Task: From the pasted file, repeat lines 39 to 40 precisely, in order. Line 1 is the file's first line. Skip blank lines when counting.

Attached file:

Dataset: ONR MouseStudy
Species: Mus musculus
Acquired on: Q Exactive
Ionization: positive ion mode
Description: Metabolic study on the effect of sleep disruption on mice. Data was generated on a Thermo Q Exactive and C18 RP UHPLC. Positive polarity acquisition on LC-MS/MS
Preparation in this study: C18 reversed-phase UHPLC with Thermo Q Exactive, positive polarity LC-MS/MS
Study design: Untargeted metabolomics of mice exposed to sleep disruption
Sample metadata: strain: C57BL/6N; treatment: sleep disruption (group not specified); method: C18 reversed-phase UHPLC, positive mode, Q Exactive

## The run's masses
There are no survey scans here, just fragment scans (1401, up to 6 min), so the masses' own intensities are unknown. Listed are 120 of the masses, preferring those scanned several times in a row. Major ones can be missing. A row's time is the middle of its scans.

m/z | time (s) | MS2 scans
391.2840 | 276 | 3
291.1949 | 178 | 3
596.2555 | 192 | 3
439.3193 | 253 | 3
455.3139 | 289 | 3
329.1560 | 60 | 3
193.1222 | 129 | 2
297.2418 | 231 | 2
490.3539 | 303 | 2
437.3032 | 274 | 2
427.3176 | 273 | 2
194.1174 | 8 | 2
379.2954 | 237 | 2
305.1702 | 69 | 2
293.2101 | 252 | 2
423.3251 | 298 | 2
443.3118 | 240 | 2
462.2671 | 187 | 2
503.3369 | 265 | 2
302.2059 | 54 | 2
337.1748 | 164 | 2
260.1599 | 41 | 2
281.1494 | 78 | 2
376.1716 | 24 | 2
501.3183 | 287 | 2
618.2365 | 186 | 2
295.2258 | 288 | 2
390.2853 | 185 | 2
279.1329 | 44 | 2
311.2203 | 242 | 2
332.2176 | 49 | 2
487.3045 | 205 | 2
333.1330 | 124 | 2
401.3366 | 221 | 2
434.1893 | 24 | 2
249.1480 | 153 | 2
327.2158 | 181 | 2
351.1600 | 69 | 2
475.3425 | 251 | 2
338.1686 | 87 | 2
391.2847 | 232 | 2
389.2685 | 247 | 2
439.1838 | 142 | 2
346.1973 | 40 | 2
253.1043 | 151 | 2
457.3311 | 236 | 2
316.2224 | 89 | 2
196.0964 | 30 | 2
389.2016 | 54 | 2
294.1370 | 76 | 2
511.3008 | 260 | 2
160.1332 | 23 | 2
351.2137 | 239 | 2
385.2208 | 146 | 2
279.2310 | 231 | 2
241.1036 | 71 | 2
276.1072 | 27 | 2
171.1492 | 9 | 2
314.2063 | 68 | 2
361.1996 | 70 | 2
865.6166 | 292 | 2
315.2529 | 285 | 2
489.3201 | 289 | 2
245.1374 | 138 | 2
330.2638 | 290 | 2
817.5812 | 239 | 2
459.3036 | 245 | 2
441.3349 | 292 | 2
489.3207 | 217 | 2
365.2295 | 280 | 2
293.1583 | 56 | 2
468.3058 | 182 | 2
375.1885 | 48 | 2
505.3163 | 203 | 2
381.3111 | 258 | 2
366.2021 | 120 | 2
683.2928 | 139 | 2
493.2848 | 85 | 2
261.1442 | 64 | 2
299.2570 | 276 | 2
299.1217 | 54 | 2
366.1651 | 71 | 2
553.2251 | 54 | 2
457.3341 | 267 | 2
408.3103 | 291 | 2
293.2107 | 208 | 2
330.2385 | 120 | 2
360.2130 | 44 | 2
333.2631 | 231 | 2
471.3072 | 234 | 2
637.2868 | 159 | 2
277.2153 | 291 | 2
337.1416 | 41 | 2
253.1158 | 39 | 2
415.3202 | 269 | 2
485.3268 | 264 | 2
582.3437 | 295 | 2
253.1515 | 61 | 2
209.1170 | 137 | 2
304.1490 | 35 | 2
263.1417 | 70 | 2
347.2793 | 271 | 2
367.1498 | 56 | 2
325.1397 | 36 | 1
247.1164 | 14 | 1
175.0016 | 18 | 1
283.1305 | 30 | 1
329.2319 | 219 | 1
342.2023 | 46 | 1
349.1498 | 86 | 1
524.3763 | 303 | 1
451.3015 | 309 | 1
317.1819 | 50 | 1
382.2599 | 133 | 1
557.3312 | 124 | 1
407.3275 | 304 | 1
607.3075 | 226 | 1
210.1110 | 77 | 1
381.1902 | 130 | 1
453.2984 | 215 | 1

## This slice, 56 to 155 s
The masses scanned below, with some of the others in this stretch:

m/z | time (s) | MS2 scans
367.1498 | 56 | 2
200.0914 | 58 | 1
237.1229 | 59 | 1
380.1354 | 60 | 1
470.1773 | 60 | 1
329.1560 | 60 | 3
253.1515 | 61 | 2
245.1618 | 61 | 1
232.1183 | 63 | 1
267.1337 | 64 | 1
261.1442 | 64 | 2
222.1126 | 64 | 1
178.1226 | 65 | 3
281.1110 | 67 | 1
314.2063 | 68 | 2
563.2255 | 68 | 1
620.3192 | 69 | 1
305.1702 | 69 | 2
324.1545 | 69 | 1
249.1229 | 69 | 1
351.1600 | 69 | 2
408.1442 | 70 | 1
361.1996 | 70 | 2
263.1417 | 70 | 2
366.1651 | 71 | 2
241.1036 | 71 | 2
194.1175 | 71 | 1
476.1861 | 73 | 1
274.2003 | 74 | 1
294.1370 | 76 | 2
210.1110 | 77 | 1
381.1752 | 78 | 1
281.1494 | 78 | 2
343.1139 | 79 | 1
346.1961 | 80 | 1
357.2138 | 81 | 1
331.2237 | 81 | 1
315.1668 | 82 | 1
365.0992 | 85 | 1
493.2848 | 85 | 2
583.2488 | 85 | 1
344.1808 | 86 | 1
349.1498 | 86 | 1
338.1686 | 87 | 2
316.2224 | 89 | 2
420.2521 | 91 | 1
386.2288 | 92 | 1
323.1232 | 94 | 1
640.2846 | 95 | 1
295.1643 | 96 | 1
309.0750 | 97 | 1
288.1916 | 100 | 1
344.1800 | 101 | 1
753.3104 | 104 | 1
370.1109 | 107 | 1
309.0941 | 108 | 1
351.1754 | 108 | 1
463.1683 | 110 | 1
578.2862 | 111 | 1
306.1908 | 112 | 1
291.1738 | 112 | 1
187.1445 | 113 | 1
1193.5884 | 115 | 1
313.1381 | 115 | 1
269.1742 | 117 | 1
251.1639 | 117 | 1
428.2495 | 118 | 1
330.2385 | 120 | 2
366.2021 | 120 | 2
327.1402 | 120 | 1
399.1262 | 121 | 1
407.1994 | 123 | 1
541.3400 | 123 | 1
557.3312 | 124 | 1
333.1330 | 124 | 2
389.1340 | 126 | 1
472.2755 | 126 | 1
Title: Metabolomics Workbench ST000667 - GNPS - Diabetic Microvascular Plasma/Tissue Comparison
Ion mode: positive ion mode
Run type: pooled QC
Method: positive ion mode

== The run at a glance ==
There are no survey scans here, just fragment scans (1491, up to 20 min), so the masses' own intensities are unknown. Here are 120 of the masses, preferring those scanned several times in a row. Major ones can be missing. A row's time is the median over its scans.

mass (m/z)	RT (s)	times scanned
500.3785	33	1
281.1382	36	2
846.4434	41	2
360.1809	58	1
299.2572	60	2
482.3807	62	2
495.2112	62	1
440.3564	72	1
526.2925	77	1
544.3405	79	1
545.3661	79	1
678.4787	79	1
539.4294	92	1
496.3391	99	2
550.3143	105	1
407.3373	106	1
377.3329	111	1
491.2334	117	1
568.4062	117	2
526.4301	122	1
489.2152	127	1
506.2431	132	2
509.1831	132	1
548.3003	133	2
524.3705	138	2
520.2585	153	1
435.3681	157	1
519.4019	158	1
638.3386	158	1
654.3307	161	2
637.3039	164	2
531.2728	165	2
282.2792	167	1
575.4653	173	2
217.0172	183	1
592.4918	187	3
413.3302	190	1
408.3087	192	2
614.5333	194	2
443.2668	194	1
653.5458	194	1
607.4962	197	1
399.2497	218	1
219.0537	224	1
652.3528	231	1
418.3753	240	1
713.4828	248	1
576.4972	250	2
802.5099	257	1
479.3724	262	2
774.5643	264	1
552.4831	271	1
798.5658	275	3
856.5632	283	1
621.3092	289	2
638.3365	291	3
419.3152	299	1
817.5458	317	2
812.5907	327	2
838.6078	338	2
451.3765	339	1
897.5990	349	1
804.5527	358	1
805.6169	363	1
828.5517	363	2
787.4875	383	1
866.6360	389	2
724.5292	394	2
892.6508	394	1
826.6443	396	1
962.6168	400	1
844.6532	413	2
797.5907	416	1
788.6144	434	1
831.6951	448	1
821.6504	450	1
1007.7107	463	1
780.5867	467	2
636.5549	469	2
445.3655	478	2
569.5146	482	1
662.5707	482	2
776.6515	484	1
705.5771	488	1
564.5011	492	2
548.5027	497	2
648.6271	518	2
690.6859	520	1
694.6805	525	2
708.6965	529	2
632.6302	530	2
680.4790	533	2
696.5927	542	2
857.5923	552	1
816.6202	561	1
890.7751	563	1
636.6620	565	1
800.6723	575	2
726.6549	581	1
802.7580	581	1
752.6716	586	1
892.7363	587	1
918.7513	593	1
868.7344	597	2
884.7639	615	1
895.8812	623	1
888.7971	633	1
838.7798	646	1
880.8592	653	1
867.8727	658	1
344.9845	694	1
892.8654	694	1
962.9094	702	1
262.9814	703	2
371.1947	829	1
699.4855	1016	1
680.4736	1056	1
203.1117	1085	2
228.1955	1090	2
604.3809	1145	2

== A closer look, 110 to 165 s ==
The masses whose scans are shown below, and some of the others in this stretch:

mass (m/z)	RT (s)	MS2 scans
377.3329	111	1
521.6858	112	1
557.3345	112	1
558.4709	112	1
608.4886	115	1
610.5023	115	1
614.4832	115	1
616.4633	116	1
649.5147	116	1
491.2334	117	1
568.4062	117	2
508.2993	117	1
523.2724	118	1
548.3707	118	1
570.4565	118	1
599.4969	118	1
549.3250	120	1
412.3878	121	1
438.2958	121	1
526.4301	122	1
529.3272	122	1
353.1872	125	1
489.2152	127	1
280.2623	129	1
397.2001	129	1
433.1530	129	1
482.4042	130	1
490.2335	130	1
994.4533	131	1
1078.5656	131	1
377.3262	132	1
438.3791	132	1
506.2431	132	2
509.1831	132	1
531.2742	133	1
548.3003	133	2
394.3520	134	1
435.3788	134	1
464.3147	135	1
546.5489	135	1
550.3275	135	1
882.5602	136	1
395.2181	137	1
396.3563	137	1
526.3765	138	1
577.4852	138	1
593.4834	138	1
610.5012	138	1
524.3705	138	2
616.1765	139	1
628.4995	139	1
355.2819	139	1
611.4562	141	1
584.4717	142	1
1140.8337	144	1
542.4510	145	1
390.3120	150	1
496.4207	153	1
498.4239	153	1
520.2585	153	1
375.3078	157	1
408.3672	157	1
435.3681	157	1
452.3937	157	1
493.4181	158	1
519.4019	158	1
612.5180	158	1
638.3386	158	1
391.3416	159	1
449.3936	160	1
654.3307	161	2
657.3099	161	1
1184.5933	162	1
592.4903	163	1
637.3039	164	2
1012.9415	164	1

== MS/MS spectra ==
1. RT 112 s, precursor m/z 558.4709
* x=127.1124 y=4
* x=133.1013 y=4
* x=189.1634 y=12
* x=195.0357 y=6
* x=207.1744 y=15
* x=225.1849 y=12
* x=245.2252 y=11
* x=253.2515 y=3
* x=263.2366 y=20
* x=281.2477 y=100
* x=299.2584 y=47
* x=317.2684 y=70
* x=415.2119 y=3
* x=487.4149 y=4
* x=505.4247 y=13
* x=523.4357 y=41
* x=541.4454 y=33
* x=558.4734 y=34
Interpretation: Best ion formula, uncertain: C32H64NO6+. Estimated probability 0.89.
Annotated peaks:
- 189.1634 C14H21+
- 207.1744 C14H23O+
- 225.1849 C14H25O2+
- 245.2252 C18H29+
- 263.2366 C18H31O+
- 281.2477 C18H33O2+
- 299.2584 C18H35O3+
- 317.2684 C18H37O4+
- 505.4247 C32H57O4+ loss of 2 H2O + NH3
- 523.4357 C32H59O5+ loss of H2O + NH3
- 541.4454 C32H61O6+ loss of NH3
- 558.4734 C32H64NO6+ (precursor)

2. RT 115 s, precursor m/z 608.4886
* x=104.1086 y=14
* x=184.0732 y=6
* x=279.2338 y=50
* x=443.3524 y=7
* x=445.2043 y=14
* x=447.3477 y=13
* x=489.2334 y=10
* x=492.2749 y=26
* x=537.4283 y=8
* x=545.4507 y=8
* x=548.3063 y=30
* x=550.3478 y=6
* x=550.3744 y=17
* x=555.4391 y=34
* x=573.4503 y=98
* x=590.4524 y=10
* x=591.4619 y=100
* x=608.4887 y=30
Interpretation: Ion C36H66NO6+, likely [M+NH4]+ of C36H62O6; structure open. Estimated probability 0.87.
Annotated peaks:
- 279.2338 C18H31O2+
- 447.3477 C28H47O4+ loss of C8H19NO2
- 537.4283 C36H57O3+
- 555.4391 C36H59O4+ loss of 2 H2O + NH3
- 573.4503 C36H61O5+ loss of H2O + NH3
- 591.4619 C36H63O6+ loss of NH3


390.2853 | 185 | 2
279.1329 | 44 | 2